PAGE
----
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Whether you’re looking to lose weight or simply add more vegetables into your diet without increasing your overall intake, packing your meals with low-calorie foods can help you achieve your nutrition and weight goals. And low-calorie vegetables bring a ton to the plate. We tapped experts to break down their all-time favorite low-calorie vegetables, and ways to bulk out those meals so they’re extra filling and nutritious.
Why add low-calorie vegetables to your meals?
Foods like candy bars contain very little nutritional value and don’t give a lot for the number of calories. In comparison, many vegetables are nutrient-dense and include fiber and water to help keep us fuller longer for very few calories, explains Lindsey Palmer, M.B.A., M.S., R.D.N., vice president of nutrition and industry relations for Chartwells K12. This is especially great with low-calorie vegetables because you can eat larger quantities of them compared to less nutrient-dense foods, like those candy bars. These low-calorie vegetables bring a ton of fiber to the plate, which helps us feel satiated, curb cravings, and keep blood sugar levels steady, she adds.
Beyond fiber, vegetables are also packed with a ton of vitamins and minerals like vitamin C, vitamin A, folate, and potassium, adds Michelle Cardel, Ph.D., M.S., R.D., senior director of clinical research and nutrition at WeightWatchers. This array of nutrients can help the body stay healthy, fight infections, and so much more.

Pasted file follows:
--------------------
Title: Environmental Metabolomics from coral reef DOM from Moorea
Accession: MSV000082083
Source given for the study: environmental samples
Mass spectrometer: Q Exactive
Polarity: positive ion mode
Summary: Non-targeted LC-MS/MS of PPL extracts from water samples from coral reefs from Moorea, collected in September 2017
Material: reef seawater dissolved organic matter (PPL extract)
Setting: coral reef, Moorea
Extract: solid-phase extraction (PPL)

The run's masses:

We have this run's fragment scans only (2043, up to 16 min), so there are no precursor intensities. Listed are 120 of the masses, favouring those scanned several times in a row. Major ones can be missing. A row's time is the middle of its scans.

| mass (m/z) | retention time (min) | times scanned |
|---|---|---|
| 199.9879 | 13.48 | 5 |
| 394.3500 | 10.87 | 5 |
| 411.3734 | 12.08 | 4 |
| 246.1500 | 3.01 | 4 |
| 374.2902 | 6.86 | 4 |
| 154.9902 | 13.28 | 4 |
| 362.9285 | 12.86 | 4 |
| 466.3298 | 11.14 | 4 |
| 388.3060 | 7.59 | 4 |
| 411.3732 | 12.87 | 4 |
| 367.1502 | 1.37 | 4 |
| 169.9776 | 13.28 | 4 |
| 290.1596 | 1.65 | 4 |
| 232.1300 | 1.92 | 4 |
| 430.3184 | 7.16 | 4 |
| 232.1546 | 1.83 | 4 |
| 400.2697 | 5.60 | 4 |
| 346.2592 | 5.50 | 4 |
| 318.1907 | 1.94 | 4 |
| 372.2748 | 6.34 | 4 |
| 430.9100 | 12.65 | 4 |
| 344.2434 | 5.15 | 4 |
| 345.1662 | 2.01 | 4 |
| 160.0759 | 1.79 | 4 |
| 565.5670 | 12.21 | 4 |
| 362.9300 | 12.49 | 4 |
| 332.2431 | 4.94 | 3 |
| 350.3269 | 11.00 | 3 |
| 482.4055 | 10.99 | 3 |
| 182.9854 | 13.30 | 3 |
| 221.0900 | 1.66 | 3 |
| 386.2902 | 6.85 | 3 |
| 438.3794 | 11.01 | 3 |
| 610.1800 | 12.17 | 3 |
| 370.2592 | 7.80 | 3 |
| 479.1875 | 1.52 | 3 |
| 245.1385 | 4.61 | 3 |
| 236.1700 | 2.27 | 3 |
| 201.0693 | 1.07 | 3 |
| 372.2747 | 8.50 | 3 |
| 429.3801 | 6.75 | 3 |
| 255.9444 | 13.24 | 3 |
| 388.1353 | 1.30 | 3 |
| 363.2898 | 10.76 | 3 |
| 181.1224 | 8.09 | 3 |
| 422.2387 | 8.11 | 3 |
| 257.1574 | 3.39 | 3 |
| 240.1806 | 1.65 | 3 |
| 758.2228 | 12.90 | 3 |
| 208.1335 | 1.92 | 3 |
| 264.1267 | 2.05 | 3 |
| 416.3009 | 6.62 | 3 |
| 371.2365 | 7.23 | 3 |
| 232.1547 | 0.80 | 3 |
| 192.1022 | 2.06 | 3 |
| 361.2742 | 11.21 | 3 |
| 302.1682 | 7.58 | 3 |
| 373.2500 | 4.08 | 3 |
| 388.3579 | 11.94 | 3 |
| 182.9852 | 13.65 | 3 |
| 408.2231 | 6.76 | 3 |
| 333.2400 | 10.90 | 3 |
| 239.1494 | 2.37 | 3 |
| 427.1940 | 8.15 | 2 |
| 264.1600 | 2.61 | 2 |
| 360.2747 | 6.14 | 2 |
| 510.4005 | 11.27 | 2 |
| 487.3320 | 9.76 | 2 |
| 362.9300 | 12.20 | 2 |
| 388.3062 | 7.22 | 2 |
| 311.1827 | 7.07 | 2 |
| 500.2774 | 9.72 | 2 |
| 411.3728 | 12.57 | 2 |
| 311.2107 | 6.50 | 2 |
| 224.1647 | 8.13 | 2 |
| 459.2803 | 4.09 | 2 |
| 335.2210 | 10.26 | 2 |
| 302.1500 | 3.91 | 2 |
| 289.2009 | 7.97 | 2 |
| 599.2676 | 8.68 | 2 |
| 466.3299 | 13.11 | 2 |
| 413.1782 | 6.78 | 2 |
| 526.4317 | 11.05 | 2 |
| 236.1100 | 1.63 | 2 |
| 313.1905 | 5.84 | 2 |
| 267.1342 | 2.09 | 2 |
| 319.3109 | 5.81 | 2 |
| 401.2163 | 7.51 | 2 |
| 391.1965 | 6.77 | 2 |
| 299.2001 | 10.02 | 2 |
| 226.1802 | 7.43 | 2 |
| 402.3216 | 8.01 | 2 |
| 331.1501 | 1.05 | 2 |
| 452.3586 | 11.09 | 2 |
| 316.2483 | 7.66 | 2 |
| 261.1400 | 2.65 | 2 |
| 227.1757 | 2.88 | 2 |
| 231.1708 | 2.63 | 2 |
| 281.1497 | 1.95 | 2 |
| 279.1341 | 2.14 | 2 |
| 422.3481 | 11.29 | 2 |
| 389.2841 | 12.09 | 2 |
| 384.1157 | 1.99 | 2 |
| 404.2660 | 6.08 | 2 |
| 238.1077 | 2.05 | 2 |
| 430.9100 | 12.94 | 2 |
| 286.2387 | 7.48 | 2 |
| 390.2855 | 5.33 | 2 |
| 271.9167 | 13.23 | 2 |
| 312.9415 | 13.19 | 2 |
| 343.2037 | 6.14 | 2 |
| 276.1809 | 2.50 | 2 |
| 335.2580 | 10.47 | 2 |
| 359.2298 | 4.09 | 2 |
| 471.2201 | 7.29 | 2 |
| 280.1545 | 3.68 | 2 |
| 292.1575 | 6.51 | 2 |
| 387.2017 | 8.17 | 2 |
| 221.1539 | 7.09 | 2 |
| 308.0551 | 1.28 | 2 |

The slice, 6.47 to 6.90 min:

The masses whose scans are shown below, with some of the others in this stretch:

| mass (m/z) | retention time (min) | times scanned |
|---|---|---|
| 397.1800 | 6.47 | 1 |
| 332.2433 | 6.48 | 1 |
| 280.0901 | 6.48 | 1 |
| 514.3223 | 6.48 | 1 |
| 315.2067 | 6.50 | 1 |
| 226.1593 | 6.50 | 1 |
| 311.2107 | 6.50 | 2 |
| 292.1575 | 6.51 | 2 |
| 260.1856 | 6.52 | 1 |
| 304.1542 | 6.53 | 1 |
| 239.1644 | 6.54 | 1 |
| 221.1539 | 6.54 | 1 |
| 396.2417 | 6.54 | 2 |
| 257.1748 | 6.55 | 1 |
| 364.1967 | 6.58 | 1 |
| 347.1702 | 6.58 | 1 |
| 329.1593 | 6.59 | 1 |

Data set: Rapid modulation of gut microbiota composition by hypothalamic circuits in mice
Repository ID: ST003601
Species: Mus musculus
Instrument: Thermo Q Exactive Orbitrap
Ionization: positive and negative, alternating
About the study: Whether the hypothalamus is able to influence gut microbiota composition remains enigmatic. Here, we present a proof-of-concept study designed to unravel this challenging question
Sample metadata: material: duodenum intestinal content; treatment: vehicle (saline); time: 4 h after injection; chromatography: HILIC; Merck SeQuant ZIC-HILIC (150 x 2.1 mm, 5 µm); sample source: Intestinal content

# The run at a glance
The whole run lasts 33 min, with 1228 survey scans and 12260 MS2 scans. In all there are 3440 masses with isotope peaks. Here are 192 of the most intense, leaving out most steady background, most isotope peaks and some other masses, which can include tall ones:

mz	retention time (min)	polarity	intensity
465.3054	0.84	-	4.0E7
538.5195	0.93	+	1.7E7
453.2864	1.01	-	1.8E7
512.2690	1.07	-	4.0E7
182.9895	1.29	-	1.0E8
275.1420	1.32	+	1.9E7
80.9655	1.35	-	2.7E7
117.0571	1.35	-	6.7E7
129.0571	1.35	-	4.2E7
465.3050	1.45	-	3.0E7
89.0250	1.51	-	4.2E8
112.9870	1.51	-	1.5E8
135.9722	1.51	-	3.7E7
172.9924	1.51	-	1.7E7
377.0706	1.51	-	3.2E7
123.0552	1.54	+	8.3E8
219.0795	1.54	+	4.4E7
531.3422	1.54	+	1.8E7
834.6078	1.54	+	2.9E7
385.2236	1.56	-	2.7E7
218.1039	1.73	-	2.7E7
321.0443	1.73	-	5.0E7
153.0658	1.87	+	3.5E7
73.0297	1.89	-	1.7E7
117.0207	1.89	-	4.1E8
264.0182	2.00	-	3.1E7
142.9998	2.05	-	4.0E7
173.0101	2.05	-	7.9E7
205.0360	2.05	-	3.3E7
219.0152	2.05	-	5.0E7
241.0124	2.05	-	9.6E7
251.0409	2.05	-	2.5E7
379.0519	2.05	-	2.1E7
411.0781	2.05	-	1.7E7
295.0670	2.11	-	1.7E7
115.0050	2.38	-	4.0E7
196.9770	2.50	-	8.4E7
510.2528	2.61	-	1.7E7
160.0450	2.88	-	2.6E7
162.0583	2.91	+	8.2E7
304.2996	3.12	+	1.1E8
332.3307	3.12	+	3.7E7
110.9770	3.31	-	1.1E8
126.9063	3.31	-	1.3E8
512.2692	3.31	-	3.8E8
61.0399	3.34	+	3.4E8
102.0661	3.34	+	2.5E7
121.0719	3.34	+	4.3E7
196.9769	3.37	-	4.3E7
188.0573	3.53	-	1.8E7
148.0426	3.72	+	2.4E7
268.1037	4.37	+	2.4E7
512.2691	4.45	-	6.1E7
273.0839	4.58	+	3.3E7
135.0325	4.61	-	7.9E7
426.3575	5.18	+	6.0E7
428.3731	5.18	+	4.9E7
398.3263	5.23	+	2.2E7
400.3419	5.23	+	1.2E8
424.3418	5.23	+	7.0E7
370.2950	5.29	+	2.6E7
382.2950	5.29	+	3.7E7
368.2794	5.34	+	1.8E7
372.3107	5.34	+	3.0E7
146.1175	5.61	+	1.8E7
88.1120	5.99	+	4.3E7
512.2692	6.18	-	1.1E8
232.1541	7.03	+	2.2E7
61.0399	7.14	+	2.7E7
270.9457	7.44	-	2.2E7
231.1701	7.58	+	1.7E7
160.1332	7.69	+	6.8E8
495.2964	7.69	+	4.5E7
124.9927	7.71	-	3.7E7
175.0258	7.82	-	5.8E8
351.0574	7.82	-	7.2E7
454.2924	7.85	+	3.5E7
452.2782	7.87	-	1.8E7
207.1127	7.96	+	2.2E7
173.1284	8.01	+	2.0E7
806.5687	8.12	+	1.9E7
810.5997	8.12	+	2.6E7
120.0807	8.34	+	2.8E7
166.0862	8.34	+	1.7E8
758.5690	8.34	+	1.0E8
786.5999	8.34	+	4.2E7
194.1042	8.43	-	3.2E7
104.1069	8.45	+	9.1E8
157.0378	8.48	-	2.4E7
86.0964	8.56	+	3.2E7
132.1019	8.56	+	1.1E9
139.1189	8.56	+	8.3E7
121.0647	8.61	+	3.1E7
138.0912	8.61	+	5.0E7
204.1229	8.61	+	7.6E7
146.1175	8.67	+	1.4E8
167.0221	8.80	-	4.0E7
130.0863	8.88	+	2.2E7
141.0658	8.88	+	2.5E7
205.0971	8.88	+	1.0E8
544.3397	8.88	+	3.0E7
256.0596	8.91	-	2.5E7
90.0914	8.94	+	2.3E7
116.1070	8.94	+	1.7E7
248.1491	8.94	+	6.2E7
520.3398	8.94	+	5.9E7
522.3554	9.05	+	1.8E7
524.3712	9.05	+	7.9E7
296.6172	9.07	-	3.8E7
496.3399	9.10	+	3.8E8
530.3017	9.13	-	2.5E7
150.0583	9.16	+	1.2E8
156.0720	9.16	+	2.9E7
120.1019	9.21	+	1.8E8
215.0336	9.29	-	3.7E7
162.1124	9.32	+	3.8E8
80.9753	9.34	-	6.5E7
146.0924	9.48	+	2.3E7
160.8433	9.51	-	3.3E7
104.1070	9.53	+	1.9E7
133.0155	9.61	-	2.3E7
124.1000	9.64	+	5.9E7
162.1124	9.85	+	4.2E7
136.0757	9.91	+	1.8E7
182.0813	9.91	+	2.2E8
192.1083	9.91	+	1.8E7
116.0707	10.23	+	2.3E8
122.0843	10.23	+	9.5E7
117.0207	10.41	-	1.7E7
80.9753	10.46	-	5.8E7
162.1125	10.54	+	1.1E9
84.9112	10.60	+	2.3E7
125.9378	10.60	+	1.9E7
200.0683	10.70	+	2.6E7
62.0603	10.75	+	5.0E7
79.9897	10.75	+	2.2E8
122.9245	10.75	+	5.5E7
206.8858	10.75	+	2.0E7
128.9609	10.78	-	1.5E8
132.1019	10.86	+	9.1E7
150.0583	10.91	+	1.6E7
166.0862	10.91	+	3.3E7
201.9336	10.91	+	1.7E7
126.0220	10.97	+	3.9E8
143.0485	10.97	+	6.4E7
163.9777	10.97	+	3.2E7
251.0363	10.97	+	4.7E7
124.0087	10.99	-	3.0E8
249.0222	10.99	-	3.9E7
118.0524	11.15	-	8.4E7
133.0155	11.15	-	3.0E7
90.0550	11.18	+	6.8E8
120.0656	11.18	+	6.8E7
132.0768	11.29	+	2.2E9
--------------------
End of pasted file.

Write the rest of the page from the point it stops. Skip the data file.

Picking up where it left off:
How to eat low-calorie vegetables
Because vegetables alone often won’t give your body the full spectrum of nutrients it needs, always pair them with protein, fiber, and healthy fat on your plate, says Jenny Shea Rawn M.S., M.P.H., R.D., registered dietitian, food photographer, food blogger, and a partner of Little Leaf Farms. This can help ensure you’ll be satiated after a meal and you’ll get a wide array of nutrients. And of course, include vegetables as much as possible, she notes.
Additionally, Cardel suggests looking beyond the calories of the plate and ensuring you’re getting a nutritious meal. Calories can be a goal, but be sure to also consider fiber, protein, and unsaturated fats as positive aspects and keep added sugars and saturated fats in check.